South Jordan boy recounts surviving cardiac arrest after getting hit by Wiffle Ball bat
SOUTH JORDAN, Utah — A South Jordan family is reliving what happened to their then 7-year-old son after recently seeing an NFL player collapse.
Buffalo Bills defensive back Damar Hamlin was in critical condition Tuesday after team officials say his heart stopped following a tackle during a Monday Night Football game vs. the Cincinnati Bengals.
Katie Williams said watching a clip from that game brought back a flood of emotion.
“I was just like it! I mean (Hamlin) stood up, he took a couple steps and then just collapsed, just like Knox did,” Williams said. “There is nothing like seeing a lifeless body laying in front of you and feeling so helpless.”
In June 2019, Knox was playing behind the bleachers of his brother’s baseball game in Kearns when his cousin accidentally hit him in the chest with a wiffleball bat.
“I couldn’t really breathe. It was hard to breathe, like I was gasping for air,” Knox said. “I just screamed as loud as I could.”
As he was yelling for help in the crowd nearby, he collapsed and his heart stopped. The only thing he could remember immediately after falling was seeing a bright light.
“There was a lot of light around me and there was a bright yellow light in front of me and I was going towards it,” he said.
His mother ran to his side along with an EMT in the crowd who could not find a pulse.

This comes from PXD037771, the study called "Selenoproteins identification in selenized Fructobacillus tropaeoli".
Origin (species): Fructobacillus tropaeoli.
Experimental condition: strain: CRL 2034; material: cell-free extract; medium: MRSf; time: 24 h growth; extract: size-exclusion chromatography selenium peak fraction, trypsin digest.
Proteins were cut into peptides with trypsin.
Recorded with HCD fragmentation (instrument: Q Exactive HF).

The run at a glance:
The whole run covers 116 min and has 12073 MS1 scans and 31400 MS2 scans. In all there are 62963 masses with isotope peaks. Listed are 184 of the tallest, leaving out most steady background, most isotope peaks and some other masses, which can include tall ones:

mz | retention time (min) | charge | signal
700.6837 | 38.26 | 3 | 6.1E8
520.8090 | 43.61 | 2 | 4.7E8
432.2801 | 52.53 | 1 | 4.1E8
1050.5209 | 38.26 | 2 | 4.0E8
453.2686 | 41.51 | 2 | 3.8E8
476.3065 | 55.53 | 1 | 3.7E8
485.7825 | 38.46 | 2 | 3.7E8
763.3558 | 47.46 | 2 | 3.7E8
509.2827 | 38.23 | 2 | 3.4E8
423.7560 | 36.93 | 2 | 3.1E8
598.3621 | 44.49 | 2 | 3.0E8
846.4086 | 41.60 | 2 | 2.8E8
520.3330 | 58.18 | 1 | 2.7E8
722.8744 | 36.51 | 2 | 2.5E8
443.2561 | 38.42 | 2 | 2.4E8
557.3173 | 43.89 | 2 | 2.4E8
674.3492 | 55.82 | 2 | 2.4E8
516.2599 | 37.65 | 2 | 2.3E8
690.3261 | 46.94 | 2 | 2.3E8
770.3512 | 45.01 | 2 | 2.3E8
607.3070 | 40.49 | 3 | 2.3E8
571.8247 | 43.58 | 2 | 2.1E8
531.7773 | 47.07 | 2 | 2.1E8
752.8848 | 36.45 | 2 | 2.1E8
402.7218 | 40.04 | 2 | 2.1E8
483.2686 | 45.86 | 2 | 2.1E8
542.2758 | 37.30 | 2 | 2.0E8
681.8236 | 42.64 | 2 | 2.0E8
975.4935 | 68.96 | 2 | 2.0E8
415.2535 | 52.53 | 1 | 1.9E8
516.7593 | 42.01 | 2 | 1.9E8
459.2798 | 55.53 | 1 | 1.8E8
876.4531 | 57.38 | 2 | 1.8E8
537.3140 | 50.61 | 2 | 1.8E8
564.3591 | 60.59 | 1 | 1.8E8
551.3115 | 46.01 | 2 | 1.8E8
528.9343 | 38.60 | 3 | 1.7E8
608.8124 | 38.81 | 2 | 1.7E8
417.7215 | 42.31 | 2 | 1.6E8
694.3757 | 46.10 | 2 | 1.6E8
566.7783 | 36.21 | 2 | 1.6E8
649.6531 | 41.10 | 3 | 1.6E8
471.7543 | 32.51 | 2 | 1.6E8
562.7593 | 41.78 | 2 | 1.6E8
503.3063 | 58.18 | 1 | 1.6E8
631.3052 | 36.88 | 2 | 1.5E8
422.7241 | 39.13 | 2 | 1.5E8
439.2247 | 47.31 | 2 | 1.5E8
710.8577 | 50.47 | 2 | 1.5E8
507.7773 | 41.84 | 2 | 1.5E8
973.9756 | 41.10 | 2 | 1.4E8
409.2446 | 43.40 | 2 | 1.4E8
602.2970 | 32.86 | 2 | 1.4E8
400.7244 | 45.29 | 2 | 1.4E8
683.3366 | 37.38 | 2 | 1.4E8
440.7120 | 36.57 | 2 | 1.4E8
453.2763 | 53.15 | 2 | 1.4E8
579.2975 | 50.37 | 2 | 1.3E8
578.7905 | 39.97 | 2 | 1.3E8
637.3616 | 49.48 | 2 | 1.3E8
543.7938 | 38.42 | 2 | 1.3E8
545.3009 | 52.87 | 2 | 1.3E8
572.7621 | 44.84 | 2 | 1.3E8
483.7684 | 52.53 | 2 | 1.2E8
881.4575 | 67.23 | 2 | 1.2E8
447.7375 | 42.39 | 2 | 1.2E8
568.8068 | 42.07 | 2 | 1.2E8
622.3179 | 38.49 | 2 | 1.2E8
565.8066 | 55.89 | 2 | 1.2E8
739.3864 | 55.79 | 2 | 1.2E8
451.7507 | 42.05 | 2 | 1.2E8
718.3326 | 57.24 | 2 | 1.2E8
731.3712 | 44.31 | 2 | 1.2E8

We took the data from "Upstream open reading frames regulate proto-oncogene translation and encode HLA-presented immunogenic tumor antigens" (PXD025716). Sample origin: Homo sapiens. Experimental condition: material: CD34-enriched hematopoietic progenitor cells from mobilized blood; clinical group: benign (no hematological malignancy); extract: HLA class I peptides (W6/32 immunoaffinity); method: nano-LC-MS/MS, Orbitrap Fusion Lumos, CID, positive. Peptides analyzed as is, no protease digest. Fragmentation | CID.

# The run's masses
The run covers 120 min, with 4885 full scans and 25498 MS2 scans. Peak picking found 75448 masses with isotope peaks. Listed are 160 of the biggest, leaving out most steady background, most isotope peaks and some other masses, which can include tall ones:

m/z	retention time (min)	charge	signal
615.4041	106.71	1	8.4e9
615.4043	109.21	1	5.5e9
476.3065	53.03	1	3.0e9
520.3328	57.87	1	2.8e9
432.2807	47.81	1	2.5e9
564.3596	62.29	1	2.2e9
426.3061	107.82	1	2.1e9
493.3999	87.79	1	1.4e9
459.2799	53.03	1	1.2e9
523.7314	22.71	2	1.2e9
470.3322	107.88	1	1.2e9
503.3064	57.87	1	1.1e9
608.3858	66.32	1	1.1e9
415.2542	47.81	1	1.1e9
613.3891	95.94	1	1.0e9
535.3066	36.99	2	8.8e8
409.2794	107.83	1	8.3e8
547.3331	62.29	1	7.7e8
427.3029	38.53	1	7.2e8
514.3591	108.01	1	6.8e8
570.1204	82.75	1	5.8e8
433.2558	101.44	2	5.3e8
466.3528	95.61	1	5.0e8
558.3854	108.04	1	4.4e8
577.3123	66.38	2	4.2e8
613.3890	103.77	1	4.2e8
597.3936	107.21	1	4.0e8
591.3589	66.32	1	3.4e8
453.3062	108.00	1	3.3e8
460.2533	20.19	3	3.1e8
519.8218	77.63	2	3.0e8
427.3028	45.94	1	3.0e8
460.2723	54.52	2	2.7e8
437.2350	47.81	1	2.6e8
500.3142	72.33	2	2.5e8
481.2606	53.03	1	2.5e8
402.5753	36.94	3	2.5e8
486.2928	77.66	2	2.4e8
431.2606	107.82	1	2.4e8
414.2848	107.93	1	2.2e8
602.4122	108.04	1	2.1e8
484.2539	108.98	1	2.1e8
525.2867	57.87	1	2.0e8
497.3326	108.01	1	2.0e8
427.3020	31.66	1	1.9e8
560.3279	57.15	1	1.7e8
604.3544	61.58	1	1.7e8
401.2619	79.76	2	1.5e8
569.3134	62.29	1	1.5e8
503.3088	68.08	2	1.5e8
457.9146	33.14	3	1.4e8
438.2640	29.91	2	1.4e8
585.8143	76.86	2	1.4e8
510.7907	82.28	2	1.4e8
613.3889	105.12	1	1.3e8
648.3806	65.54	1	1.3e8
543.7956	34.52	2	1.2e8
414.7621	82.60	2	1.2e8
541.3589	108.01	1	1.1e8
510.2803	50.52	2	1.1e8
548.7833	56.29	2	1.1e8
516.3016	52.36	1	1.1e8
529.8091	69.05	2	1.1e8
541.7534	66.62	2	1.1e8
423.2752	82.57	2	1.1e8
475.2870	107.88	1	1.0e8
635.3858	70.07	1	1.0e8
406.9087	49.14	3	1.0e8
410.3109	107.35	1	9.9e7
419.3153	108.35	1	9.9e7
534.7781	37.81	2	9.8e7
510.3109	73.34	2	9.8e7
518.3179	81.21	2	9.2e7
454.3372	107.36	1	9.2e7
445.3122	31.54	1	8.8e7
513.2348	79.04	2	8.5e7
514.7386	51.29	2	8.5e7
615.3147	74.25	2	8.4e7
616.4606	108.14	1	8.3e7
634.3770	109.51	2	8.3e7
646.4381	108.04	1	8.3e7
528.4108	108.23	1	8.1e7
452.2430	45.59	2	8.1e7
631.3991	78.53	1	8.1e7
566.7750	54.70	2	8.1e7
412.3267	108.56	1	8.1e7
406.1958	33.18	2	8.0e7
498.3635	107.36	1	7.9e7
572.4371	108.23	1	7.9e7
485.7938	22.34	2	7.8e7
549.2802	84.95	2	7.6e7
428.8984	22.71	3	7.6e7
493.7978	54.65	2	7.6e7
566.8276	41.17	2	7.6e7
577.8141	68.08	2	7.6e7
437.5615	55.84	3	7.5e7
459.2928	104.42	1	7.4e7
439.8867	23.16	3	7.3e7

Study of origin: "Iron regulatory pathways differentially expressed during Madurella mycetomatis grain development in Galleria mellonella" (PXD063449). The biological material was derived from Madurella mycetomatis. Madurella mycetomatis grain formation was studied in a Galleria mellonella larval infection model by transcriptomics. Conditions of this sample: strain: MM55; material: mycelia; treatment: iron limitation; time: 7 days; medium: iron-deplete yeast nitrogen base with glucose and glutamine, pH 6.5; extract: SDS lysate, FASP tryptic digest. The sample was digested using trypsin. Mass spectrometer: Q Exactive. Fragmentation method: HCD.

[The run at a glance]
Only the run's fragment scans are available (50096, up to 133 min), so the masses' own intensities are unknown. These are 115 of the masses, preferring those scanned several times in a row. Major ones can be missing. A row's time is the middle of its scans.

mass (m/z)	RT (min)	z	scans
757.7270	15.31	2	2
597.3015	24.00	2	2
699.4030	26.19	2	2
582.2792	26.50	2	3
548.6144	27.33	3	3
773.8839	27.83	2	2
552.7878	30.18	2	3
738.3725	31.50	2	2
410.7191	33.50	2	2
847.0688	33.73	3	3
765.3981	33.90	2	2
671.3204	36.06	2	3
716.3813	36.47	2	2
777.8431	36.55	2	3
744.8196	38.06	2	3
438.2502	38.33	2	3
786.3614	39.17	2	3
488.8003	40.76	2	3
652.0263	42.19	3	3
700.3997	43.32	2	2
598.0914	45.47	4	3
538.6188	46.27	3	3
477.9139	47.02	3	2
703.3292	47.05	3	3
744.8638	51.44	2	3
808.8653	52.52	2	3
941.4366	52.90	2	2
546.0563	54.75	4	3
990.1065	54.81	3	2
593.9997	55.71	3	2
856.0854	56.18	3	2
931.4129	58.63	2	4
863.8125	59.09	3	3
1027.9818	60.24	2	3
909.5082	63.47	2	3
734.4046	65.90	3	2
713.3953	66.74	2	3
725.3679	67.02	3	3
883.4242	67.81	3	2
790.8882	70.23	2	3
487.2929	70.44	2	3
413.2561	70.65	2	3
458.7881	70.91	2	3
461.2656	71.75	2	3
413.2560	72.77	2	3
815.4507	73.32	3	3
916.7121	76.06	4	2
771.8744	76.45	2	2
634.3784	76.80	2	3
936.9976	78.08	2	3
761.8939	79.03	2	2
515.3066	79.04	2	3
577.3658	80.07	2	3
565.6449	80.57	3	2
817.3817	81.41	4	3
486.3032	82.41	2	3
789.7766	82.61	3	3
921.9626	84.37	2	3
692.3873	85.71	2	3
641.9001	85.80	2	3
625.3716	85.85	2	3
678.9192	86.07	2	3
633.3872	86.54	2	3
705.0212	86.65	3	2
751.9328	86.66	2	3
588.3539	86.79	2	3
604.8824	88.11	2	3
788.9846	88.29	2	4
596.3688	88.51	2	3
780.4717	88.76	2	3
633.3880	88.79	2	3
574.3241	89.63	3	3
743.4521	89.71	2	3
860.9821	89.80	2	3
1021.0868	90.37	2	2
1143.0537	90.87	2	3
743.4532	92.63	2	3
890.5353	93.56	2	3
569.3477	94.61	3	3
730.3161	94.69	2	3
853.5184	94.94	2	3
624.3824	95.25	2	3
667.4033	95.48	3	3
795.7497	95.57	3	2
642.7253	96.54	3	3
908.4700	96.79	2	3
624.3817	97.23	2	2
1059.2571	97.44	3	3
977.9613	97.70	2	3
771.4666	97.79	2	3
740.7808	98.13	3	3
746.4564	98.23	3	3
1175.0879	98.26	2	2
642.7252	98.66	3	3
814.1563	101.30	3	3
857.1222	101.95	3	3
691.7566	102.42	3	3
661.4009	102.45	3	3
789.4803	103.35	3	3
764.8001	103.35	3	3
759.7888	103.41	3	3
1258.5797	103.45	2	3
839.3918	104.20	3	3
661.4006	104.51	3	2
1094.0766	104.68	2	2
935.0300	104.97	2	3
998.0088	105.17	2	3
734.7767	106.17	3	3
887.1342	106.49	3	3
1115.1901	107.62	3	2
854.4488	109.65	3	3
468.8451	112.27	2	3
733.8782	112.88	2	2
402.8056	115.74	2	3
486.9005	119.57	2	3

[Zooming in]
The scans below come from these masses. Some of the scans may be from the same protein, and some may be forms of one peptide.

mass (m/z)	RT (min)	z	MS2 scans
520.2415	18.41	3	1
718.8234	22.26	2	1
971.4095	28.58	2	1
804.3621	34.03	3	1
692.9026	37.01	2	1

“One of the coaches on the other team was a doctor and so we called him over and he felt to make sure and said ‘nope, no pulse’ and they started doing CPR,” she said.
Thankfully they were able to get his heart beating before paramedics arrived a couple of minutes later. Knox was taken to the hospital where doctors told the family what happened was a rare phenomenon called commotio cordis.
“It’s just the perfect storm. It has to be (a hit) in just the right spot and it has to be during a certain part of the heartbeat,” Williams said.
Knox spent one night in the hospital where scans showed a healthy heart following the incident. He has had no lasting effects from that day.
His family is grateful there were people at the field that day who knew what to do. They hope by sharing their experience to raise awareness about the medical condition and to encourage people to learn CPR.
“That could happen to anyone anywhere and you never know,” Williams said.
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